Business is blooming for Alconbury gardening firm
ONE of Huntingdonshire s best-kept business secrets has set its sights on ambitious growth after blooming during the recession. Westland Horticulture, based in Alconbury Hill, Alconbury, supplies seeds and gardening products across the UK and Ireland, and
ONE of Huntingdonshire's best-kept business secrets has set its sights on ambitious growth after blooming during the recession.
Westland Horticulture, based in Alconbury Hill, Alconbury, supplies seeds and gardening products across the UK and Ireland, and has trebled its workforce in three years, and its turnover in five.
The company, which owns the Unwins seeds brand, has grown from 50 staff members to 150 at its seasonal peak, and now aims to take advantage of the number of people returning to their gardens.
Jarlath Quinn, Westland's group finance director, said that far from being a negative force, the recession had in fact benefited the company.
"Our business has been growing dramatically at a time when many others are cutting back," he said.
"The recession has actually been a good thing for the business in many ways - people aren't going to the South of France anymore, and they are looking after their homes instead of going away. Gardening is coming back as a popular way for people to spend time together.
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"We're hoping to use the recession as an opportunity - we've had rapid growth in the past few years, but we believe it can continue. When we moved in we wondered how we would fill the warehouse, and now we're looking for more space."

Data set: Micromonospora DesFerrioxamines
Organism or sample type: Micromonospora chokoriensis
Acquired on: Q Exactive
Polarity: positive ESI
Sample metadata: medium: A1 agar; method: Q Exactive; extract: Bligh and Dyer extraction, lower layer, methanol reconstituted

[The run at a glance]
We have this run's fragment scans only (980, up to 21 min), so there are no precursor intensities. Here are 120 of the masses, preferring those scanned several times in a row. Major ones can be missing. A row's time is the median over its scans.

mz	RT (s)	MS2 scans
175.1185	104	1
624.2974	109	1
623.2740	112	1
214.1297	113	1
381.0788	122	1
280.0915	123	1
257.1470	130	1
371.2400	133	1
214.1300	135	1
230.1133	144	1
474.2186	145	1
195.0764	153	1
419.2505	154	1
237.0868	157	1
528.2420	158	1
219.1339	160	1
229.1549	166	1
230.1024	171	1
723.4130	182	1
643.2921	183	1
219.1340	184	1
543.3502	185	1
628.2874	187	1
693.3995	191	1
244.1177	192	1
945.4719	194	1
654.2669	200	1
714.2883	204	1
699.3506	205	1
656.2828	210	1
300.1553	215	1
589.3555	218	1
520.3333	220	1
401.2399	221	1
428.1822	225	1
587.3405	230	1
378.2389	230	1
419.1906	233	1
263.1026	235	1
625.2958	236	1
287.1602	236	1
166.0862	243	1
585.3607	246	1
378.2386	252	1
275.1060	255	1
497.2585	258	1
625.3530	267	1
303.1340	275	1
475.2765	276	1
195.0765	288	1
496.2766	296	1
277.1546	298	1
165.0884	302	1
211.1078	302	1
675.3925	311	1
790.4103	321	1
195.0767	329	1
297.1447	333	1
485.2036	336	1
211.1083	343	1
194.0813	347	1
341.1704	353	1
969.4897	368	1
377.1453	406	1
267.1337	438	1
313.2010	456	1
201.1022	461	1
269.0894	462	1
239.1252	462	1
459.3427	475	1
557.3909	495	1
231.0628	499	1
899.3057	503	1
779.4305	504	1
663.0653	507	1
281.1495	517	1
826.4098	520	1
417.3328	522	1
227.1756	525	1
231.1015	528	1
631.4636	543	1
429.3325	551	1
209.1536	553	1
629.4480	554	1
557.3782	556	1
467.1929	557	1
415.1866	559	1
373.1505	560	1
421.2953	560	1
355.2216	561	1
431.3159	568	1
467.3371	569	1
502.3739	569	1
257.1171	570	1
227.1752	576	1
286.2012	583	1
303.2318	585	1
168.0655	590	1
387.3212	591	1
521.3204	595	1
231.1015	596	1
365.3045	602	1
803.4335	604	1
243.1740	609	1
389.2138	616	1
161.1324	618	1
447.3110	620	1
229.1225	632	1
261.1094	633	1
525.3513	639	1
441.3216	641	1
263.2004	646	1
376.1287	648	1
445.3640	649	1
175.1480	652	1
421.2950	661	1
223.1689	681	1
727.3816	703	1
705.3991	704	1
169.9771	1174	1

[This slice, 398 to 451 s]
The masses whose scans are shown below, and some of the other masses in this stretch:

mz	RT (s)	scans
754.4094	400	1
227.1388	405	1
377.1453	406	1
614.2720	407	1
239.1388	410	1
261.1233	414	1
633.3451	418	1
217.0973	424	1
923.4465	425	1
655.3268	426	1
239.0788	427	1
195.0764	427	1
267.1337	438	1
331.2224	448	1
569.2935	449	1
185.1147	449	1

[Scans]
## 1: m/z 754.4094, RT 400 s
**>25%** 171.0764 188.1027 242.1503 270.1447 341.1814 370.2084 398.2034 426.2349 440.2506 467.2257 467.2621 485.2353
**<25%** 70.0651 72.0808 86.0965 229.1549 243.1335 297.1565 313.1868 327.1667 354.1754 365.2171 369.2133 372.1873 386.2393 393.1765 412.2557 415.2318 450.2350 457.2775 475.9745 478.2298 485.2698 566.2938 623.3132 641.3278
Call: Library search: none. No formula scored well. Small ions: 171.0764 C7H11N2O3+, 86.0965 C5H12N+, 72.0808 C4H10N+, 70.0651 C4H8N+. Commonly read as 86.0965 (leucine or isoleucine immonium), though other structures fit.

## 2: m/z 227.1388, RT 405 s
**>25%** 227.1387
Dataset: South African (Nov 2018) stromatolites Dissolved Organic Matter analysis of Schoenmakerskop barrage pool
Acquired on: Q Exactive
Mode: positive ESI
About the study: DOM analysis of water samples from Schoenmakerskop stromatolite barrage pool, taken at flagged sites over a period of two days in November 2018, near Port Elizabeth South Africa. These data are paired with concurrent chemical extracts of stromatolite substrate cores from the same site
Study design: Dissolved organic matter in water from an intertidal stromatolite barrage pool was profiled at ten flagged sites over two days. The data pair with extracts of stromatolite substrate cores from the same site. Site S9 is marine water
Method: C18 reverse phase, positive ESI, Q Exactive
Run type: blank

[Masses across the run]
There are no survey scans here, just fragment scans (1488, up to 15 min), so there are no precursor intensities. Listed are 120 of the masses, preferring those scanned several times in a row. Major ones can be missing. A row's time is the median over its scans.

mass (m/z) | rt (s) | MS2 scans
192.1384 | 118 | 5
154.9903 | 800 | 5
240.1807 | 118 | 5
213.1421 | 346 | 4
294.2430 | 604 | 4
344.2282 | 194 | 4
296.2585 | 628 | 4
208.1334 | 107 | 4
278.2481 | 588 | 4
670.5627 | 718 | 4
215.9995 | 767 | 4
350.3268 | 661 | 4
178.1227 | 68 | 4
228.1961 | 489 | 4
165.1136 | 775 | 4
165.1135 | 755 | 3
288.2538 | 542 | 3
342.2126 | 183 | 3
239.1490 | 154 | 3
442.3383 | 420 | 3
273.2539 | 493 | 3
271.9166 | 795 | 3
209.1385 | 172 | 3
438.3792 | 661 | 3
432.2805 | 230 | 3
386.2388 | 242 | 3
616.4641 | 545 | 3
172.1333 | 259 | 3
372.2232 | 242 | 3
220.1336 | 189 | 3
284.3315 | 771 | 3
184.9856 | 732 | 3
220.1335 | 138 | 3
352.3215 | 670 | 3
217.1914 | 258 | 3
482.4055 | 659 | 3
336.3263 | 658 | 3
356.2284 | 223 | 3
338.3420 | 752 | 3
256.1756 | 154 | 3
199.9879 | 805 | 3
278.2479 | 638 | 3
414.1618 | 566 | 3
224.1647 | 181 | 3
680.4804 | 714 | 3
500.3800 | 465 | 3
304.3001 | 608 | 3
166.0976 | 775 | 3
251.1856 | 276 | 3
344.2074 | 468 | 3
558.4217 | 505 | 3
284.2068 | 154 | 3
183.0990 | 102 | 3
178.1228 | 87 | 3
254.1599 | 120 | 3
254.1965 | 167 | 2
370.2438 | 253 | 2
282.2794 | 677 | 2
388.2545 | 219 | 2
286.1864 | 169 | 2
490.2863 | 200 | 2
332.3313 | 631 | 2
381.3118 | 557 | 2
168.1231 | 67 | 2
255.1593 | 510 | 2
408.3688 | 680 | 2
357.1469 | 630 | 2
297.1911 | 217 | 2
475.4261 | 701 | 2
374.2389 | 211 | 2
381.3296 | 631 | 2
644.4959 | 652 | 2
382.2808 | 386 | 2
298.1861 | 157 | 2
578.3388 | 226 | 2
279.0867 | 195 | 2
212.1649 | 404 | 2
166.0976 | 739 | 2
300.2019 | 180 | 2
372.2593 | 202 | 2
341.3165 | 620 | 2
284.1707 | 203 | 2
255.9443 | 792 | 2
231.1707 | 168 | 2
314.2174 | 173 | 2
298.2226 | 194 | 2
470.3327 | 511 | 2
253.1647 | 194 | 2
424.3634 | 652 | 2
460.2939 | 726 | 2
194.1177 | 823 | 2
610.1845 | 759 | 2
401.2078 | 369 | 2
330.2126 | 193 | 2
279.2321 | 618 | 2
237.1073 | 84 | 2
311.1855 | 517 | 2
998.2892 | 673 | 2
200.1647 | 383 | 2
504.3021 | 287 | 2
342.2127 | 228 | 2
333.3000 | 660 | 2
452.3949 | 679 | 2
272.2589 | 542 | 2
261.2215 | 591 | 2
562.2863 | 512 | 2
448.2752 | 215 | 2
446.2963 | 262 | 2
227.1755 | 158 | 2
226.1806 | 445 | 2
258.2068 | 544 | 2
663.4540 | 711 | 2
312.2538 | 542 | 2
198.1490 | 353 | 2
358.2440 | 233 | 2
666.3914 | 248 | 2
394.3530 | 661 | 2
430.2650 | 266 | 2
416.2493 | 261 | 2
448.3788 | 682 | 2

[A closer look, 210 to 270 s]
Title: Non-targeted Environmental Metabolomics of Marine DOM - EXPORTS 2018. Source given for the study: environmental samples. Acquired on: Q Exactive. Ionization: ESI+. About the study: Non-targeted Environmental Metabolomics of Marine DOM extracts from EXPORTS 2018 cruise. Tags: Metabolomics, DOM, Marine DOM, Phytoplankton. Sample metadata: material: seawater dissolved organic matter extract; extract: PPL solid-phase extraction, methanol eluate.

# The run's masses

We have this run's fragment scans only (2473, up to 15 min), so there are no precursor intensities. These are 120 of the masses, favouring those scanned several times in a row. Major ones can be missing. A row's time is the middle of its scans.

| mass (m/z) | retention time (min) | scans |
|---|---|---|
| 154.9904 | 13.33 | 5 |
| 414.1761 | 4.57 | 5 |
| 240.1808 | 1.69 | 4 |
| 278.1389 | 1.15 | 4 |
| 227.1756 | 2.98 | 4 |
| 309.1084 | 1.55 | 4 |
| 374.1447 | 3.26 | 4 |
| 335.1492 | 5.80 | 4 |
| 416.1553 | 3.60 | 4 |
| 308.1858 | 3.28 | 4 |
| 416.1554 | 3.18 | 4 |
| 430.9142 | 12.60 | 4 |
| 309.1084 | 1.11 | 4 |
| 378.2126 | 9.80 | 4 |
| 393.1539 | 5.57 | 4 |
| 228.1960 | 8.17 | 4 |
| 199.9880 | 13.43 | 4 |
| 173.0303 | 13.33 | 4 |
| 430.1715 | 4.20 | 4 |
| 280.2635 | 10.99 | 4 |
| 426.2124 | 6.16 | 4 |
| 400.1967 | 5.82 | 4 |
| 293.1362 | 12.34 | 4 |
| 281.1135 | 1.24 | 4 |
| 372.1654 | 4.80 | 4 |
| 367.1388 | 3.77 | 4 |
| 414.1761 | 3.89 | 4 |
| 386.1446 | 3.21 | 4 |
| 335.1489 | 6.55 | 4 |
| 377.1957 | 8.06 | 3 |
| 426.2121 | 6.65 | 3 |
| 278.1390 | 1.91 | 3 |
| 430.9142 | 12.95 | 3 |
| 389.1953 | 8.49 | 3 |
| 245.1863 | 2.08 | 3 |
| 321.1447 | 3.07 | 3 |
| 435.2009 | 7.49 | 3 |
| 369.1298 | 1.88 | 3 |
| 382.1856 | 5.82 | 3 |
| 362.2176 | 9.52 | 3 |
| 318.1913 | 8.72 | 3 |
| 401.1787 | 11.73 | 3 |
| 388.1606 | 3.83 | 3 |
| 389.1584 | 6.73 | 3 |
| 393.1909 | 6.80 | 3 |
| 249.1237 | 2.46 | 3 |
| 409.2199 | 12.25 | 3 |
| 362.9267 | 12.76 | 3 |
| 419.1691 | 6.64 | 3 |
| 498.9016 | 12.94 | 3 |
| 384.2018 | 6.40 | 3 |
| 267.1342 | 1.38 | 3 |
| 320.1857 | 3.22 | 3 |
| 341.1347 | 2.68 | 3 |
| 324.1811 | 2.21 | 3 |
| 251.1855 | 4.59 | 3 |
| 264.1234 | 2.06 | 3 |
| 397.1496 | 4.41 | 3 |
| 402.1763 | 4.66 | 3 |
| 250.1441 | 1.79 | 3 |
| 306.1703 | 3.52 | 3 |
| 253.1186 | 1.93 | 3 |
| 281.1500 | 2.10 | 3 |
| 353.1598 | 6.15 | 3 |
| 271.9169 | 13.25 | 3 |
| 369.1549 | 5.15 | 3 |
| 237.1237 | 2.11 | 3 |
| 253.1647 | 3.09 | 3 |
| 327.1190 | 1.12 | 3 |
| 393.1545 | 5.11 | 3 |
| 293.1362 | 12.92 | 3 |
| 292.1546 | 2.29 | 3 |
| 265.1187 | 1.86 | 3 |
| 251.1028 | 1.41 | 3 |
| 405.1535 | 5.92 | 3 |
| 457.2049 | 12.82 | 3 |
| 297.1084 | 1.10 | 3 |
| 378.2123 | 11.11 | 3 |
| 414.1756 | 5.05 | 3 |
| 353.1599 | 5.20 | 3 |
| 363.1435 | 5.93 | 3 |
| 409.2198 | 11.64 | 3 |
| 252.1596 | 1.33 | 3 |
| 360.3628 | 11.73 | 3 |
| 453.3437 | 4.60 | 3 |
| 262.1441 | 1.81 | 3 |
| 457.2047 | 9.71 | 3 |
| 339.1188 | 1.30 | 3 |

The premises in Alconbury include offices, development and seed testing laboratories, the mail-order arm of the business and packing and distribution facilities. Seeds and plants arrive from as far away as New Zealand and the USA to be packed and distributed around the UK.
Keith Nicholson, Westland's head of marketing, said the company had invested heavily in developing new products, with the aim of bringing to domestic customers the products that are already available in commercial circles.
"New products are essential for a business such as ours - they are central to our momentum and future growth. We like to think that we approach the marketplace in a different way," he said.
"For example, at the moment we are working on a lawncare product that is often used in sports turfs: the grass grows to a certain height and greenness, then stops growing upwards and starts to grow sideways. It means you get thick and durable grass without having to cut it all the time."
The company is also focused on reaching new customers with its new products, having already picked up awards for its marketing, and a national television campaign due to launch this month.
Innovation is not restricted to generating new products but supplying - and helping to create - emerging markets. After identifying the potential in the grow-your-own market three years ago, Westland invested over �1m in machinery to increase their home produce offering, and has seen a fivefold growth in their sales.
Mr Quinn said that Westland had received guidance from Business Link in the East of England to assist them in their expansion plans.
He added: "We have already seen huge recent growth, but we have done it the hard way, without grants or assistance. We're now looking at how we can make use of these facilities to move to the next stage, and that could be very good news for the region.